Titanic Violin to Be Displayed at Two U.S. Museums

(Originally published here:  http://www.allthingsstrings.com/News/News/Titanic-Violin-to-Be-Displayed-at-Two-U.S.-Museums  )


A violin that is reported to have belonged to Wallace Hartley, the bandmaster of the RMS Titanic, will go on display at two US museums in 2016.

The display will mark the first time the violin will be available for the public to view since it set a world record in 2013 after an anonymous buyer paid more than $1.6 million during a British auction held by Henry Aldridge & Son.

The violin, which Hartley was said to be playing while the “unsinkable” luxury liner sank as passengers boarded lifeboats—a now infamous scene in James Cameron’s 1997 Titanic—will head to the Titanic Museum Attractions in Branson, Missouri, from March 7 to May 29, 2016 and Pigeon Forge, Tennessee, from June 5 to August 14, 2016.

Prior to the sale the violin, now deemed unplayable from damage at sea and “repairs” made to it since its discovery, it underwent a series of tests and CT scans for seven years, commissioned by auctioneers Henry Aldridge & Son, to authenticate its origins.

“The Titanic violin may never be played again,” Mary Kellogg, co-owner of the Titanic Museum Attractions, said in a statement. “But one of the final songs [“Nearer, My God, To Thee”] Wallace Hartley was said to have been playing during the ship’s final moments can still be heard in our imaginations.”

The violin is said to be a gift from Hartley’s fiancée Maria Robinson—it bears the engraving: “For Wallace on the occasion of our engagement from Maria.” It is reported that the violin was recovered more than a week after the Titanic sank, strapped to Hartley’s body in a leather case that bore the musician’s initials “W.H.H.”, whose life was claimed along with the disaster’s other 1,517 victims.

After the violin’s recovery, it was reported that it was returned to Robinson. It’s believed that Robinson’s sister gifted the instrument to a Salvation Army after Maria’s death, and that the violin ended up in a violin teacher’s hands before it was acquired by Henry Aldridge & Son.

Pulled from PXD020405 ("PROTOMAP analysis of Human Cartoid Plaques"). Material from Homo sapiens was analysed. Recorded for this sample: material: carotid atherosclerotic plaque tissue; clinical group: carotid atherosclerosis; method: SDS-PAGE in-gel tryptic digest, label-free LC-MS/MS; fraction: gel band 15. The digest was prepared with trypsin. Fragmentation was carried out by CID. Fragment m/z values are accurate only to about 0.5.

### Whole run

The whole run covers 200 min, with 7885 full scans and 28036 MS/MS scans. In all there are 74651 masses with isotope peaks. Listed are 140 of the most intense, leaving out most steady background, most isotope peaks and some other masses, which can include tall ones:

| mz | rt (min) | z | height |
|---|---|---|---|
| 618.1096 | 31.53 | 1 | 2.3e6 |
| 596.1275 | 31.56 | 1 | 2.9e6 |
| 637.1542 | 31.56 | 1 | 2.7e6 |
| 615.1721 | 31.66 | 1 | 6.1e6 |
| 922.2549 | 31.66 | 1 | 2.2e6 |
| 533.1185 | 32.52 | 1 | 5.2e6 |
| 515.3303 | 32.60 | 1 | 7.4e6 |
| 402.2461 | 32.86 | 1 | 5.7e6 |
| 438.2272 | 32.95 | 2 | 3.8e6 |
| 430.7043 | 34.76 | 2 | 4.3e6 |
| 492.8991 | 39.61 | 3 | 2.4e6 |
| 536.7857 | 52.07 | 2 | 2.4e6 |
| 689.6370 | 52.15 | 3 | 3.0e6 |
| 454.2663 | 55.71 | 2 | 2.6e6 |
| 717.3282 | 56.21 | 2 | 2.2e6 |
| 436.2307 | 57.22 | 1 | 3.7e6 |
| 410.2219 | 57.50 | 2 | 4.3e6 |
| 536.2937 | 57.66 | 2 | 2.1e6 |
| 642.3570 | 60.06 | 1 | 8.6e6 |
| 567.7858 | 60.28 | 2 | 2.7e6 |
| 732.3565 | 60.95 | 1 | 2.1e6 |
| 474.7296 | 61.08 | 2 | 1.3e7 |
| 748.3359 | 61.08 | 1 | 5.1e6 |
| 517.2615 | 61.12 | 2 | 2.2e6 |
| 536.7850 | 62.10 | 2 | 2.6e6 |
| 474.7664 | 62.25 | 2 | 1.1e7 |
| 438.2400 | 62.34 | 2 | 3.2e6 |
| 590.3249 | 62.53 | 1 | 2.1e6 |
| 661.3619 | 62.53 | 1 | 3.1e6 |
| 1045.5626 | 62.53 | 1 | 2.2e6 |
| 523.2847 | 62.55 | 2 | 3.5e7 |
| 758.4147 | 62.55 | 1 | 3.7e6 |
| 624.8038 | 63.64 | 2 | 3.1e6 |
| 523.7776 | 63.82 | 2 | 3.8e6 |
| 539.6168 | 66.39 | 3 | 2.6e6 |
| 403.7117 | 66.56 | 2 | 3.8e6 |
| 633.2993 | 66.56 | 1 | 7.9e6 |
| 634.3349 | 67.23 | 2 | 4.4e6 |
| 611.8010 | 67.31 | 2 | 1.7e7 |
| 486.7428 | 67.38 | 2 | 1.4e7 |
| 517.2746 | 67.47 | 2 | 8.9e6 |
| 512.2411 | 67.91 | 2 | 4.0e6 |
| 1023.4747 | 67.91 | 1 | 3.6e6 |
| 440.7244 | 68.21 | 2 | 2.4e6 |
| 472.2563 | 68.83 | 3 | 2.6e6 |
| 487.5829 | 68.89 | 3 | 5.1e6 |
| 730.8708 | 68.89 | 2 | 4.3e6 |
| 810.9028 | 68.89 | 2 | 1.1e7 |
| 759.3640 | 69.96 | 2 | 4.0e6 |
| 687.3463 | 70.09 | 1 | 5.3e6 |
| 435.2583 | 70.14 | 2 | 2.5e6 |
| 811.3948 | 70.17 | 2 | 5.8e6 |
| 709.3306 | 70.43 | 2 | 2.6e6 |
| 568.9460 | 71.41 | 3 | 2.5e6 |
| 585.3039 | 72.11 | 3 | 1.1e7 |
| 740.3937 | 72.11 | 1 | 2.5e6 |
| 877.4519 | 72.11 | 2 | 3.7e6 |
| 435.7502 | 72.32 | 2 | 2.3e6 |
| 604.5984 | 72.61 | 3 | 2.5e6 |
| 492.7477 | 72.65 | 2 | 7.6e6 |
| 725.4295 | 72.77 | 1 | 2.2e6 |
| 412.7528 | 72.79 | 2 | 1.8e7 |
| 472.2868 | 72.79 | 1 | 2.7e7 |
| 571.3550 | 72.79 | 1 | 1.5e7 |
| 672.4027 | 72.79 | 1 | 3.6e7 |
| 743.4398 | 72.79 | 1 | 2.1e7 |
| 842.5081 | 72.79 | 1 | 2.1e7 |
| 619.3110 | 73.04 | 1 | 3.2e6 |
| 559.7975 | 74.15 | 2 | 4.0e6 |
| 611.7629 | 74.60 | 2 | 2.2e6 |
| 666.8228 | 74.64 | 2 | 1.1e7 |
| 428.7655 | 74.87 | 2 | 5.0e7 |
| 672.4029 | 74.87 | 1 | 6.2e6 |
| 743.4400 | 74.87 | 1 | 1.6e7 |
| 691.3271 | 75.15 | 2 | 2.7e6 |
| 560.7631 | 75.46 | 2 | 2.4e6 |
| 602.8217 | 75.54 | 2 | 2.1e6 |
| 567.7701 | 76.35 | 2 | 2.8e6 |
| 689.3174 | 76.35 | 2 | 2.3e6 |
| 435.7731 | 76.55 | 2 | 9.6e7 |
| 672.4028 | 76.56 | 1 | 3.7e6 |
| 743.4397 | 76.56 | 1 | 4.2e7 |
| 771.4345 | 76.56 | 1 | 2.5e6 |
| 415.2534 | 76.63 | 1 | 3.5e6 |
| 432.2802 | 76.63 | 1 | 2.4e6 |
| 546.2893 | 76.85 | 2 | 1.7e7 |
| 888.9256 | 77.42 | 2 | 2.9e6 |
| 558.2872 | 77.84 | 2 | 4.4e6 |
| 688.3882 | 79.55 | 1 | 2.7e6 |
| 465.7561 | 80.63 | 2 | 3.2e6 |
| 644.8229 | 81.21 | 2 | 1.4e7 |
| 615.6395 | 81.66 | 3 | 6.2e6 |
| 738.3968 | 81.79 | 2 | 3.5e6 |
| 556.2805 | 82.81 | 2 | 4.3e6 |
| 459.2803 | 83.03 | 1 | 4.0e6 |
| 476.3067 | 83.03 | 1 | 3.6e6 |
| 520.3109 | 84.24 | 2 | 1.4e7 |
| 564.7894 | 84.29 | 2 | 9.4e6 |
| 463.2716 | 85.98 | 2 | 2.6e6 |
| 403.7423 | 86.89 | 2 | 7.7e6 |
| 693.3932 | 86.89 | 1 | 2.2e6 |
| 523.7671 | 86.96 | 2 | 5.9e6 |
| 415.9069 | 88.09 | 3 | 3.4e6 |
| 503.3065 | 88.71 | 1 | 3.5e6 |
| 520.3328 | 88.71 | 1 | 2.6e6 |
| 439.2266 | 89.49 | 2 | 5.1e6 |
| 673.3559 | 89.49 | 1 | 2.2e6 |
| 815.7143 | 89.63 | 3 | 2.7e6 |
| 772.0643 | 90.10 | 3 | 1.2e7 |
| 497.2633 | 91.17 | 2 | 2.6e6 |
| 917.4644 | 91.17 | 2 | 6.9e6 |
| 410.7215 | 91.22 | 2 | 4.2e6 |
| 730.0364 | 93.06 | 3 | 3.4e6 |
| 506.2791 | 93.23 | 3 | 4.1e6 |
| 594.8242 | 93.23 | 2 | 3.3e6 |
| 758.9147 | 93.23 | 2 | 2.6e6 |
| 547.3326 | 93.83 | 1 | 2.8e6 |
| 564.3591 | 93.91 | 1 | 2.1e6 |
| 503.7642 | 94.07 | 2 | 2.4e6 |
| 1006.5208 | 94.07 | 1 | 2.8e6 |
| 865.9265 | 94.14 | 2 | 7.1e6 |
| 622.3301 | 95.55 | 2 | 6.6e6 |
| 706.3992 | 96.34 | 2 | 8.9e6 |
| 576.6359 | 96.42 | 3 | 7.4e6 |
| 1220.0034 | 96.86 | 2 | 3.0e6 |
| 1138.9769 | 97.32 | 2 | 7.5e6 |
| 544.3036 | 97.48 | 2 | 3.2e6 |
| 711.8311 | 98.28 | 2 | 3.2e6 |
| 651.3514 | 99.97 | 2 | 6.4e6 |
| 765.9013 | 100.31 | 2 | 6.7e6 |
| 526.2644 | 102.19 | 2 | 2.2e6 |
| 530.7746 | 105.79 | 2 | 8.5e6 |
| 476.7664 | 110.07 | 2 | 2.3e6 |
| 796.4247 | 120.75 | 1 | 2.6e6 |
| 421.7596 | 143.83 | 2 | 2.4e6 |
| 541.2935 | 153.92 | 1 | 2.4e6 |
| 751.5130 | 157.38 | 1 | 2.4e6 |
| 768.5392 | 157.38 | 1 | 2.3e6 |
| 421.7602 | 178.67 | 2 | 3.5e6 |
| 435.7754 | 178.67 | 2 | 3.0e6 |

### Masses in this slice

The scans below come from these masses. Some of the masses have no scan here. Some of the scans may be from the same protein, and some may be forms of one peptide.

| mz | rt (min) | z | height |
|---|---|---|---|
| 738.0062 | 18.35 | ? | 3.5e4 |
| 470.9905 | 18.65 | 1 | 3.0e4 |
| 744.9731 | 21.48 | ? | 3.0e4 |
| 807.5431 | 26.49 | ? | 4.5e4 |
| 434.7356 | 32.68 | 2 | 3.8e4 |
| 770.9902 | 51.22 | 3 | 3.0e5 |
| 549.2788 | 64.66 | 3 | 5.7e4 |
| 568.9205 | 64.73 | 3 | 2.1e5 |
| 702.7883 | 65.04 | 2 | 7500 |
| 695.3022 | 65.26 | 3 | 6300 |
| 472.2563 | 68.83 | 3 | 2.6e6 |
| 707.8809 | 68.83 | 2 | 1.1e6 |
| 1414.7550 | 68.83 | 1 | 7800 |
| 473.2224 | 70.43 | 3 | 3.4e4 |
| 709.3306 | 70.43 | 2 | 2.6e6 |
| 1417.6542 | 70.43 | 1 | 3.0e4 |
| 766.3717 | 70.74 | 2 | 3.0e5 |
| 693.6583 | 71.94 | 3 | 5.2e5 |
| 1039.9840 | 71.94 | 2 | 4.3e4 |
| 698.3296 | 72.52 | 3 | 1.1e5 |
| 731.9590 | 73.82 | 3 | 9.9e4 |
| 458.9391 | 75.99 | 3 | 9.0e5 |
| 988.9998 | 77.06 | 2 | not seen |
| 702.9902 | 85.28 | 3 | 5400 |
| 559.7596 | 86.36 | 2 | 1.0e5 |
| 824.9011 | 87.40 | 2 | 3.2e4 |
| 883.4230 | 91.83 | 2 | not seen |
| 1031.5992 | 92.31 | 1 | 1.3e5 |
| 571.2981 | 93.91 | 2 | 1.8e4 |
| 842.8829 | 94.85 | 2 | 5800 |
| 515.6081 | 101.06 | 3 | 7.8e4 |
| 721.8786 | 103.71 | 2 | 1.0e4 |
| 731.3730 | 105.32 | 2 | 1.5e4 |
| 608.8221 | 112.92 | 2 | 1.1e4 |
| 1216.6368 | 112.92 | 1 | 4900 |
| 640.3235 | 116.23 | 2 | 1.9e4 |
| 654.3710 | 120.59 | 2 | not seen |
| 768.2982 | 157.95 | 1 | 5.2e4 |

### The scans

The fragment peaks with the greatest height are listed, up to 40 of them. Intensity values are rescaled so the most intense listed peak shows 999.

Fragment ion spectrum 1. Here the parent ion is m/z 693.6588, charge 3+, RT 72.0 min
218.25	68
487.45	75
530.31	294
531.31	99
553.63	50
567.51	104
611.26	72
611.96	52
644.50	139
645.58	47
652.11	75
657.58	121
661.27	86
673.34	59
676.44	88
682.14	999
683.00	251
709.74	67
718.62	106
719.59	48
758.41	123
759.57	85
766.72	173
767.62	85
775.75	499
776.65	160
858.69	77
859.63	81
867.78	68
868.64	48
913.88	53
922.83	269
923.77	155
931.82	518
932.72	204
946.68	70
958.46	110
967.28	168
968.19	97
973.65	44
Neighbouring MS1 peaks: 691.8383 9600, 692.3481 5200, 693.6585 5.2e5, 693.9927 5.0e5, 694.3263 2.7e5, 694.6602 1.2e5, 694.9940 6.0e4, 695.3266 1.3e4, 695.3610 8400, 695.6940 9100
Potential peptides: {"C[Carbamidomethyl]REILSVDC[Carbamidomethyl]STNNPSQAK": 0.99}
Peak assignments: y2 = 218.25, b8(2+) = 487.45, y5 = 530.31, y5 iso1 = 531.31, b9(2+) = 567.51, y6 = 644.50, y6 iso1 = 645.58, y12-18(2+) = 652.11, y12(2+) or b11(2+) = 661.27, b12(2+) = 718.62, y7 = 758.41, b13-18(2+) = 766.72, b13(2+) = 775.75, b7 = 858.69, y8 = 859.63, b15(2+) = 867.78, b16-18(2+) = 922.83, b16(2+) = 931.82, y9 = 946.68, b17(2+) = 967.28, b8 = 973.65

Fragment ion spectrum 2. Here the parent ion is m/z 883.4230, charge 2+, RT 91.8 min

Is it traumatic to be a musician?

We all love and appreciate when someone is playing his instrument fantastically. Listening to someone playing oboe or cello we cry or have some visions of pictures, places, it seems so real, so live. Sometimes its just breathtaking.

But we should also know what is behind this beauty, behind this professionalism. Sometimes it is not only about hours and hours of hard work. Lets admit it – sometimes it is about health and wellbeing as well.

Guess what is this? This photo was taken right after piano competition, these guys just finished Bartok’s Trio:


Have you seen a “Whiplash” movie? No?  This guy is a great example that if you work really hard on something, well, get really to be hurt, and there’s nothing you can do:


You may say “Ok, I guess being a flutist is a good idea”. I dont want to sound dramatic, but no, its not. Flutists are finishing their career early because of extremely high intracranial pressure which is very harmful for health:


Oboe maybe?

Well, in my eyes oboe and bassoon are the most dangerous instruments EVER. The structure of these two instruments is very tricky, so is sound extract. The buzzer is very very narrow, so you exhale slow enough so huge amount of carbon dioxide accumulating in your blood. You can perform this experiment: take a deep breath and then exhale through, say, disassembled pen. Then straight away do it over and over again, for 20 mins. I can imagine that you’ll feel dizzy (the least to say) in 5-7 mins.  So, being an oboist means being simply intoxicated.

How about trombone or tuba? Hehehe, this sounds cool and loud enough.

If oboe and bassoon means hypo-ventilation of  your lungs, brass instruments are also harmful from the other end – and this end is hyper-ventilation, aka it is the same intoxication but with the oxygen. Lets do another experiment: imagine yourself blowing into 3-meter tube (this is an approximate length of straightened french horn) and not just blow but blow strong enough to create quite a strong air stream. Do it not once, not twice, but non stop for same 20 mins. Feel dizzy, your mind drifts?..  Welcome to the brass player’s world.

Ok, lets talk about strings then! They feel not so terrible already.  🙂

I play violin for more than 25 years and my left collarbone (violin hold side) is curved forever. I am not talking about blisters in fingers (common problem for all string players including guitarists):



I guess many of my colleagues are having the same problem, but it is way not that harmful compare to what The Ultimate Champion Of Ruining One’s Health – aka cello and harp – are doing to people.

It just seems natural to sit and play cello. But because of the nature of cello (and harp) one is not just sitting ALONGSIDE of the instrument, turns out the body twines around the instrument like a questioning sign, causing irreversible damage of core and spine. Speaking of harp, its all getting even worse through the fact that harp’s weight is ……    32 kg. Just imagine: sit down and curve your back like a goose neck, trying to sit like this for 3 hrs (this is how long “Swan Lake” goes). And then if you still enthusiastic, put some dumbbell or something really heavy on your left shoulder and sit like this two times for 10 mins (this is how long it takes to perform the most beautiful “Swan Lake’s” White and Black Adagios).


Well, lets admit it. Being a musician isn’t that easy, mentally and physically. But honestly, lets aslo admit it, it is worth it.